Barriers to spiritual growth

Life is difficult. So I read in The Road Less Travelled, around the late 1990s when I started being conscious of spiritual growth. Yeah, yeah, I thought. And now, my latest blistering insight:

Life is difficult.

Well. And, life is easy. Life is OK. Life is manageable.

A barrier to spiritual growth is that I imagine what I will look like, after it. I think of spiritual growth as a way to become Perfect me, who has no problem doing what I ought to do, or never feels unpleasant emotions, or has mastered the gifts The Serenity Prayer asks for.

Or, I imagine that it is growth towards a particular way of being rather than life-lessons, which may appear paradoxical or contradictory, which I may forget and need to re-learn again and again. So, life is difficult; and life is easy. Right now, I don’t have to go outside my front door if I don’t want to. I can spend as much time writing on my blog as I like- with minimal revision, just changing the most poorly expressed bits, and no judgment by editors.

I feel I ought to want more. I am not motivated to seek more- to write for publication, to seek stage time, to apply for a job, even to read an improving book- because I do not see it as improving my situation. Old immature understandings poisoned by Perfect me get in the way: I should get to a place instantly, the effort should not be overwhelming, I should see exactly where I will be. What step do I want to take today? No idea. I would rather watch silly telly.

I don’t know where to go from this. Perhaps someone really will rescue me. Perhaps I will see something I feel I can do, and go for it. I do, after all. I have been AM clerk. At the moment, though, enjoying where I am- with time to watch TV, whatever- can’t be that bad.

What do I want? Not this! I want to want more than this! I want to build something! Well, if the road to fulfilment is what I want, then right now this is what I want. Stop wanting things because I was told to.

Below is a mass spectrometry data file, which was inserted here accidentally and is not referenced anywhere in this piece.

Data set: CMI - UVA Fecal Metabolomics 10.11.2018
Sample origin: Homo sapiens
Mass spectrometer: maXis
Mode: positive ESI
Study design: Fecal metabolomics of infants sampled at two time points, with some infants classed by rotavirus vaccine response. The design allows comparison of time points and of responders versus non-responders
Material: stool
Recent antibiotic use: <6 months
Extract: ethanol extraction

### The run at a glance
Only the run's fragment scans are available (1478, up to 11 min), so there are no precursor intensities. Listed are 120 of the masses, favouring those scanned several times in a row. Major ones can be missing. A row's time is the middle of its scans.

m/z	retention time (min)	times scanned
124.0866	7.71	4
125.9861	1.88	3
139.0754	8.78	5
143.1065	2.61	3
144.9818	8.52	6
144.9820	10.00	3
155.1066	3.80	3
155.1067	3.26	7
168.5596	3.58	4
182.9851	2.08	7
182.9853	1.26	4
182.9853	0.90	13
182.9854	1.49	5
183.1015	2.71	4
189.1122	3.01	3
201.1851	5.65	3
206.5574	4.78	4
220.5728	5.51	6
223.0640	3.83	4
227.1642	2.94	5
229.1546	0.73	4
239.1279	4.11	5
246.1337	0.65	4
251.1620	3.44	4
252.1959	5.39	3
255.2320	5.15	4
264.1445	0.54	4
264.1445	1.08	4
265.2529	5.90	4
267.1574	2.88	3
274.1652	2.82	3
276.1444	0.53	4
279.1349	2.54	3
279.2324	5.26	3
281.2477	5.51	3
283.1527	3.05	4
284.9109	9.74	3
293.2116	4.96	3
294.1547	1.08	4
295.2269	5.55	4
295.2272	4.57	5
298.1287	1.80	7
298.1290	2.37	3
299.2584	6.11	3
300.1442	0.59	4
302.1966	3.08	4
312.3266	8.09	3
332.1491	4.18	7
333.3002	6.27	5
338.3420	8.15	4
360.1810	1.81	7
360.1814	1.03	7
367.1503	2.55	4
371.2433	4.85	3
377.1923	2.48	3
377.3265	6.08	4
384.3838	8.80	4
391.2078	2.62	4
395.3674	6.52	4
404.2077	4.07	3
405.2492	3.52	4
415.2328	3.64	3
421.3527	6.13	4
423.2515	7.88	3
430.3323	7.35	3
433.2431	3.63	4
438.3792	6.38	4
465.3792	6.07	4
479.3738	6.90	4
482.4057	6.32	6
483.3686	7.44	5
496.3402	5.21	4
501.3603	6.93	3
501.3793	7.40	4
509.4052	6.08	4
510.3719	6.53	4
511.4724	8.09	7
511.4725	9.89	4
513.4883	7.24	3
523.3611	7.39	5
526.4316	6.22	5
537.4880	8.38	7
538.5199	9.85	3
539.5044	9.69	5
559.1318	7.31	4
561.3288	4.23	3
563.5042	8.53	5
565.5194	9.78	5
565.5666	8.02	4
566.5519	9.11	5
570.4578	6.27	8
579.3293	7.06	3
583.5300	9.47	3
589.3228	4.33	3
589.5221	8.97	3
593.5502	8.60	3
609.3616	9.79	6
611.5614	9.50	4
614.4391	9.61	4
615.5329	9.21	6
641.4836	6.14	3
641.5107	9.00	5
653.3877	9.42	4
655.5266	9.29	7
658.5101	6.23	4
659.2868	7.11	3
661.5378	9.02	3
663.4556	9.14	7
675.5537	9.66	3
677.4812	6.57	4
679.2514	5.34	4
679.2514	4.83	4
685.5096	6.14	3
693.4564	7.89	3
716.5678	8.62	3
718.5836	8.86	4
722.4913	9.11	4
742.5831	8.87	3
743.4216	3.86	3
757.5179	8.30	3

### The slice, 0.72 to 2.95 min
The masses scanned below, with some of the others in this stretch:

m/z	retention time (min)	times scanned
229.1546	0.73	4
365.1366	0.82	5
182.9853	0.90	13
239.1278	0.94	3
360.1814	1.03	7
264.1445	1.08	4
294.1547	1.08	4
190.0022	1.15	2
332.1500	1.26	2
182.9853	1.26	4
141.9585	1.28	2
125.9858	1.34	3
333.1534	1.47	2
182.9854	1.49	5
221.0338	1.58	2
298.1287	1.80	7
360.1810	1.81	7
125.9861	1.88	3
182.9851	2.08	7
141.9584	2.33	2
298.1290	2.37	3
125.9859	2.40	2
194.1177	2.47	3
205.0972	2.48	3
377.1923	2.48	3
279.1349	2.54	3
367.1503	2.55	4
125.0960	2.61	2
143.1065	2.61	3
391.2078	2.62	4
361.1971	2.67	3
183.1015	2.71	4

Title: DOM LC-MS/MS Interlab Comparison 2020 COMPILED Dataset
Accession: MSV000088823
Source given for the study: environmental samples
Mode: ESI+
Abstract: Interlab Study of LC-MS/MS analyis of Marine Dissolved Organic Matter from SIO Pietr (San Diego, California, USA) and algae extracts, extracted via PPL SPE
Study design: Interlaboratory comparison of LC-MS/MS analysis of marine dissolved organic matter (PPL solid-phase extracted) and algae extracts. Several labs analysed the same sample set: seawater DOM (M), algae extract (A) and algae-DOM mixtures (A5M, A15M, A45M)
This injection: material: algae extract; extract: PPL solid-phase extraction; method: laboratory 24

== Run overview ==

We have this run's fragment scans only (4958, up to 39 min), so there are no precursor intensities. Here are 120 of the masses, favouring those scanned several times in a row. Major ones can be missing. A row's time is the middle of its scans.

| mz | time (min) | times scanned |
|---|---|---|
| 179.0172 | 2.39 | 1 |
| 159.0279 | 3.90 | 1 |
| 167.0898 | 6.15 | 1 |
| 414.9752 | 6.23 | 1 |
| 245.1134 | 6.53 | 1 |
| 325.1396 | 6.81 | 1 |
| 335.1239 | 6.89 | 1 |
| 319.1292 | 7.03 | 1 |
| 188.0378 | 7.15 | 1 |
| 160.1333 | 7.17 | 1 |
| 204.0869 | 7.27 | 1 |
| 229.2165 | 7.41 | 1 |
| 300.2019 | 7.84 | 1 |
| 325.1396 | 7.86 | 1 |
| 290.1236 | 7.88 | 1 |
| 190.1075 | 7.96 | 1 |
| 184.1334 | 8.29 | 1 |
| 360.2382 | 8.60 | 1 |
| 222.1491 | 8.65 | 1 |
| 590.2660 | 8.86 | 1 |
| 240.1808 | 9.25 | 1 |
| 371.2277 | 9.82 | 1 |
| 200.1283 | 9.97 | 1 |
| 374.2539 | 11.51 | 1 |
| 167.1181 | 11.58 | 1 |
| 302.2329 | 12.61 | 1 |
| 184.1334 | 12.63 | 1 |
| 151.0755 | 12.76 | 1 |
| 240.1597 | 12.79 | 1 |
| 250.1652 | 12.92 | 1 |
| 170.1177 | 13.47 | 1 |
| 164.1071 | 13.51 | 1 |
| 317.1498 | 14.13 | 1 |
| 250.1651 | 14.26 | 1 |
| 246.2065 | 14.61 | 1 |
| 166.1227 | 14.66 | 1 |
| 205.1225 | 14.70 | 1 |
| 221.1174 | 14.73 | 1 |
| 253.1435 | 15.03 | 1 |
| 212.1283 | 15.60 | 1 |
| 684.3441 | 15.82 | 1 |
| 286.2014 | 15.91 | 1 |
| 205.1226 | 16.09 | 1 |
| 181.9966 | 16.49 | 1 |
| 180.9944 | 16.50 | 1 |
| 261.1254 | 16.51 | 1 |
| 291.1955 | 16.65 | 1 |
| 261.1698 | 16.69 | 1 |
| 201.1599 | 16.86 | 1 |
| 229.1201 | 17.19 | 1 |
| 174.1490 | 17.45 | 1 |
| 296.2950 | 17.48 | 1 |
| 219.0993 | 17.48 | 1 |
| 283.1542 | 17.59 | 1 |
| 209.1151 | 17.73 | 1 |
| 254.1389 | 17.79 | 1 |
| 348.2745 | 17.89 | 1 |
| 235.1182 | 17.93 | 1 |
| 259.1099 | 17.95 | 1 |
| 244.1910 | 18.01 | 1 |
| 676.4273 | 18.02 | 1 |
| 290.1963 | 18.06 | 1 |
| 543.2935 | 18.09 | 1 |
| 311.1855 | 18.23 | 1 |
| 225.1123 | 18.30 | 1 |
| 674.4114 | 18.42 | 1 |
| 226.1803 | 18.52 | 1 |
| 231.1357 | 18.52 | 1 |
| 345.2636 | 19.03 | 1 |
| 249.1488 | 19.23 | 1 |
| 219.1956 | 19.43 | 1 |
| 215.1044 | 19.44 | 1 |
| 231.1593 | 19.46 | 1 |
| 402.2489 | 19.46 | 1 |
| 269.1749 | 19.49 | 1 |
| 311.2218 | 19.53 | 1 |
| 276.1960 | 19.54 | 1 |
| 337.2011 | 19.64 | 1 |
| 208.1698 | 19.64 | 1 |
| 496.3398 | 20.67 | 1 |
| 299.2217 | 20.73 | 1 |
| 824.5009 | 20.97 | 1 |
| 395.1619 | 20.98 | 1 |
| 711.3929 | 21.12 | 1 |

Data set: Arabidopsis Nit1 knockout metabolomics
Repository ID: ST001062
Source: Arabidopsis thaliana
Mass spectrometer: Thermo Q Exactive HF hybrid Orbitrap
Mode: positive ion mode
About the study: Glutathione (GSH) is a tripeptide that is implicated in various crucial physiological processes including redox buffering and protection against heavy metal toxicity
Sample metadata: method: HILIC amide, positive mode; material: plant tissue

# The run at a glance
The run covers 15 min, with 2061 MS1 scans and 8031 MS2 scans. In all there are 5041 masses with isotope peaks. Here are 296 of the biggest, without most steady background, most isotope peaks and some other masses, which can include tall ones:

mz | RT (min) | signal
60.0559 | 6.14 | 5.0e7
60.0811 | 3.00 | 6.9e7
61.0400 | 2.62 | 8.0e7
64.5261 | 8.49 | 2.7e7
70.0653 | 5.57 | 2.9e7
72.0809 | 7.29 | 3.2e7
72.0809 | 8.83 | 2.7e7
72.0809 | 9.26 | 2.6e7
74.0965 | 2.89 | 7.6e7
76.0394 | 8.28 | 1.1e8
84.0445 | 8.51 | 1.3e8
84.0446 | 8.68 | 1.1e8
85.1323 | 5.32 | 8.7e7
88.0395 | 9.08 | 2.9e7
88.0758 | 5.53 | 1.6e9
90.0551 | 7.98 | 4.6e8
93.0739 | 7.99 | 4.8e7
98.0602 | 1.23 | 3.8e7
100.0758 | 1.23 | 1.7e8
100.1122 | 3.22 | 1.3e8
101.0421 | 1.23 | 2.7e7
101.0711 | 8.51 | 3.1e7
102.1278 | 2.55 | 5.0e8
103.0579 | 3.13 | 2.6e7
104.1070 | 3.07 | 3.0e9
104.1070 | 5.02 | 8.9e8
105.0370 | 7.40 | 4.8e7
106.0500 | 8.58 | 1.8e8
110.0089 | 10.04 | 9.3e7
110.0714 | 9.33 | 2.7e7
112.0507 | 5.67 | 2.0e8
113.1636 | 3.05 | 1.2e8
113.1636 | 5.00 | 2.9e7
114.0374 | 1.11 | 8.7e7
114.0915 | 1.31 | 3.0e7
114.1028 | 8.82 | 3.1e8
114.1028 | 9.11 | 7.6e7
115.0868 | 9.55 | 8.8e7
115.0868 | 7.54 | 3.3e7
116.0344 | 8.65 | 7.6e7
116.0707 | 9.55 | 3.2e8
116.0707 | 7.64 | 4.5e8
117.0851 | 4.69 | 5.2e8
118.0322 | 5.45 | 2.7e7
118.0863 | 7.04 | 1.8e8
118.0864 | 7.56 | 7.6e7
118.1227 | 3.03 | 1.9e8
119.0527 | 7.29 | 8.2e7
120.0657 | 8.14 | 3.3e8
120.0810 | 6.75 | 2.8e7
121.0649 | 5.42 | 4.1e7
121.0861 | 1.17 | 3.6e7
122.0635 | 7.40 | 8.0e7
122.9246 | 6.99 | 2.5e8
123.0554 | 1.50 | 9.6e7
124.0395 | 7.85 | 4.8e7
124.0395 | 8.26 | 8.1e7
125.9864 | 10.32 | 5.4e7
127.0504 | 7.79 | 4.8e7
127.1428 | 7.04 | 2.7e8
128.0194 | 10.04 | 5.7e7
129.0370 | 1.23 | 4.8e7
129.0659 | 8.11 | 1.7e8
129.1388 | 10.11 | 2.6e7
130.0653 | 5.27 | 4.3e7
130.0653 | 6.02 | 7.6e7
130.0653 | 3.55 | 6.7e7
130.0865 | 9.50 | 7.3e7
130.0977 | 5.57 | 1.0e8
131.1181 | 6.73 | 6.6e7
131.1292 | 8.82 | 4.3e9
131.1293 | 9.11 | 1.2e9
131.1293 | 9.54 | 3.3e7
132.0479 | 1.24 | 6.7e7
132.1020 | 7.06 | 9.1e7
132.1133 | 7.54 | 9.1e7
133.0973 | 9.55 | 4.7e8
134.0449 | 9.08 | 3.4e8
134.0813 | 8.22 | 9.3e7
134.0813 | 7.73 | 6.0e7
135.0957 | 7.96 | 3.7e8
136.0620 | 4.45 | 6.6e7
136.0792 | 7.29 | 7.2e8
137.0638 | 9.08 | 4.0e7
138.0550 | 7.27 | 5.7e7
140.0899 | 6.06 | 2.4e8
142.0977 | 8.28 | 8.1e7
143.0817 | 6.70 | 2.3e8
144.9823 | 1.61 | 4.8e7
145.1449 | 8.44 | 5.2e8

7 thoughts on “Barriers to spiritual growth

  1. I think that human suffering is an impetus for growth and to make us want to do things. My dysphoria has been like that and I have come to see it as a challenge that I need to turn somehow into my favor. Probably the hardest thing to do in life is to become ourselves and truly breathe the way we want to because we are so constrained and we only learn to live as we get older. Finding that internal courage to buck the system is not easy but it is almost a prerequisite for advancement. When the need is truly there you will find a way to attain your goal….

    Liked by 1 person

  2. Oh, Clare! May I suggest you look into Theory of Positive Disintegration, which teaches (truthfully, I’d say) that experiencing the chasm between what is and what ought to be is the mark of both mental health and authentic existence?

    Just look up positive disintegration and see what comes up. You may like it, I think.

    I do believe that yearning in you is not something to fight, but rather to embrace and listen to, as it is a sign of your yet unrealized potential, rather than something you’ve been told to desire.

    You may also like Charles Eisenstein’s books: http://charleseisenstein.net/books/

    Hugs. 🙂

    Liked by 1 person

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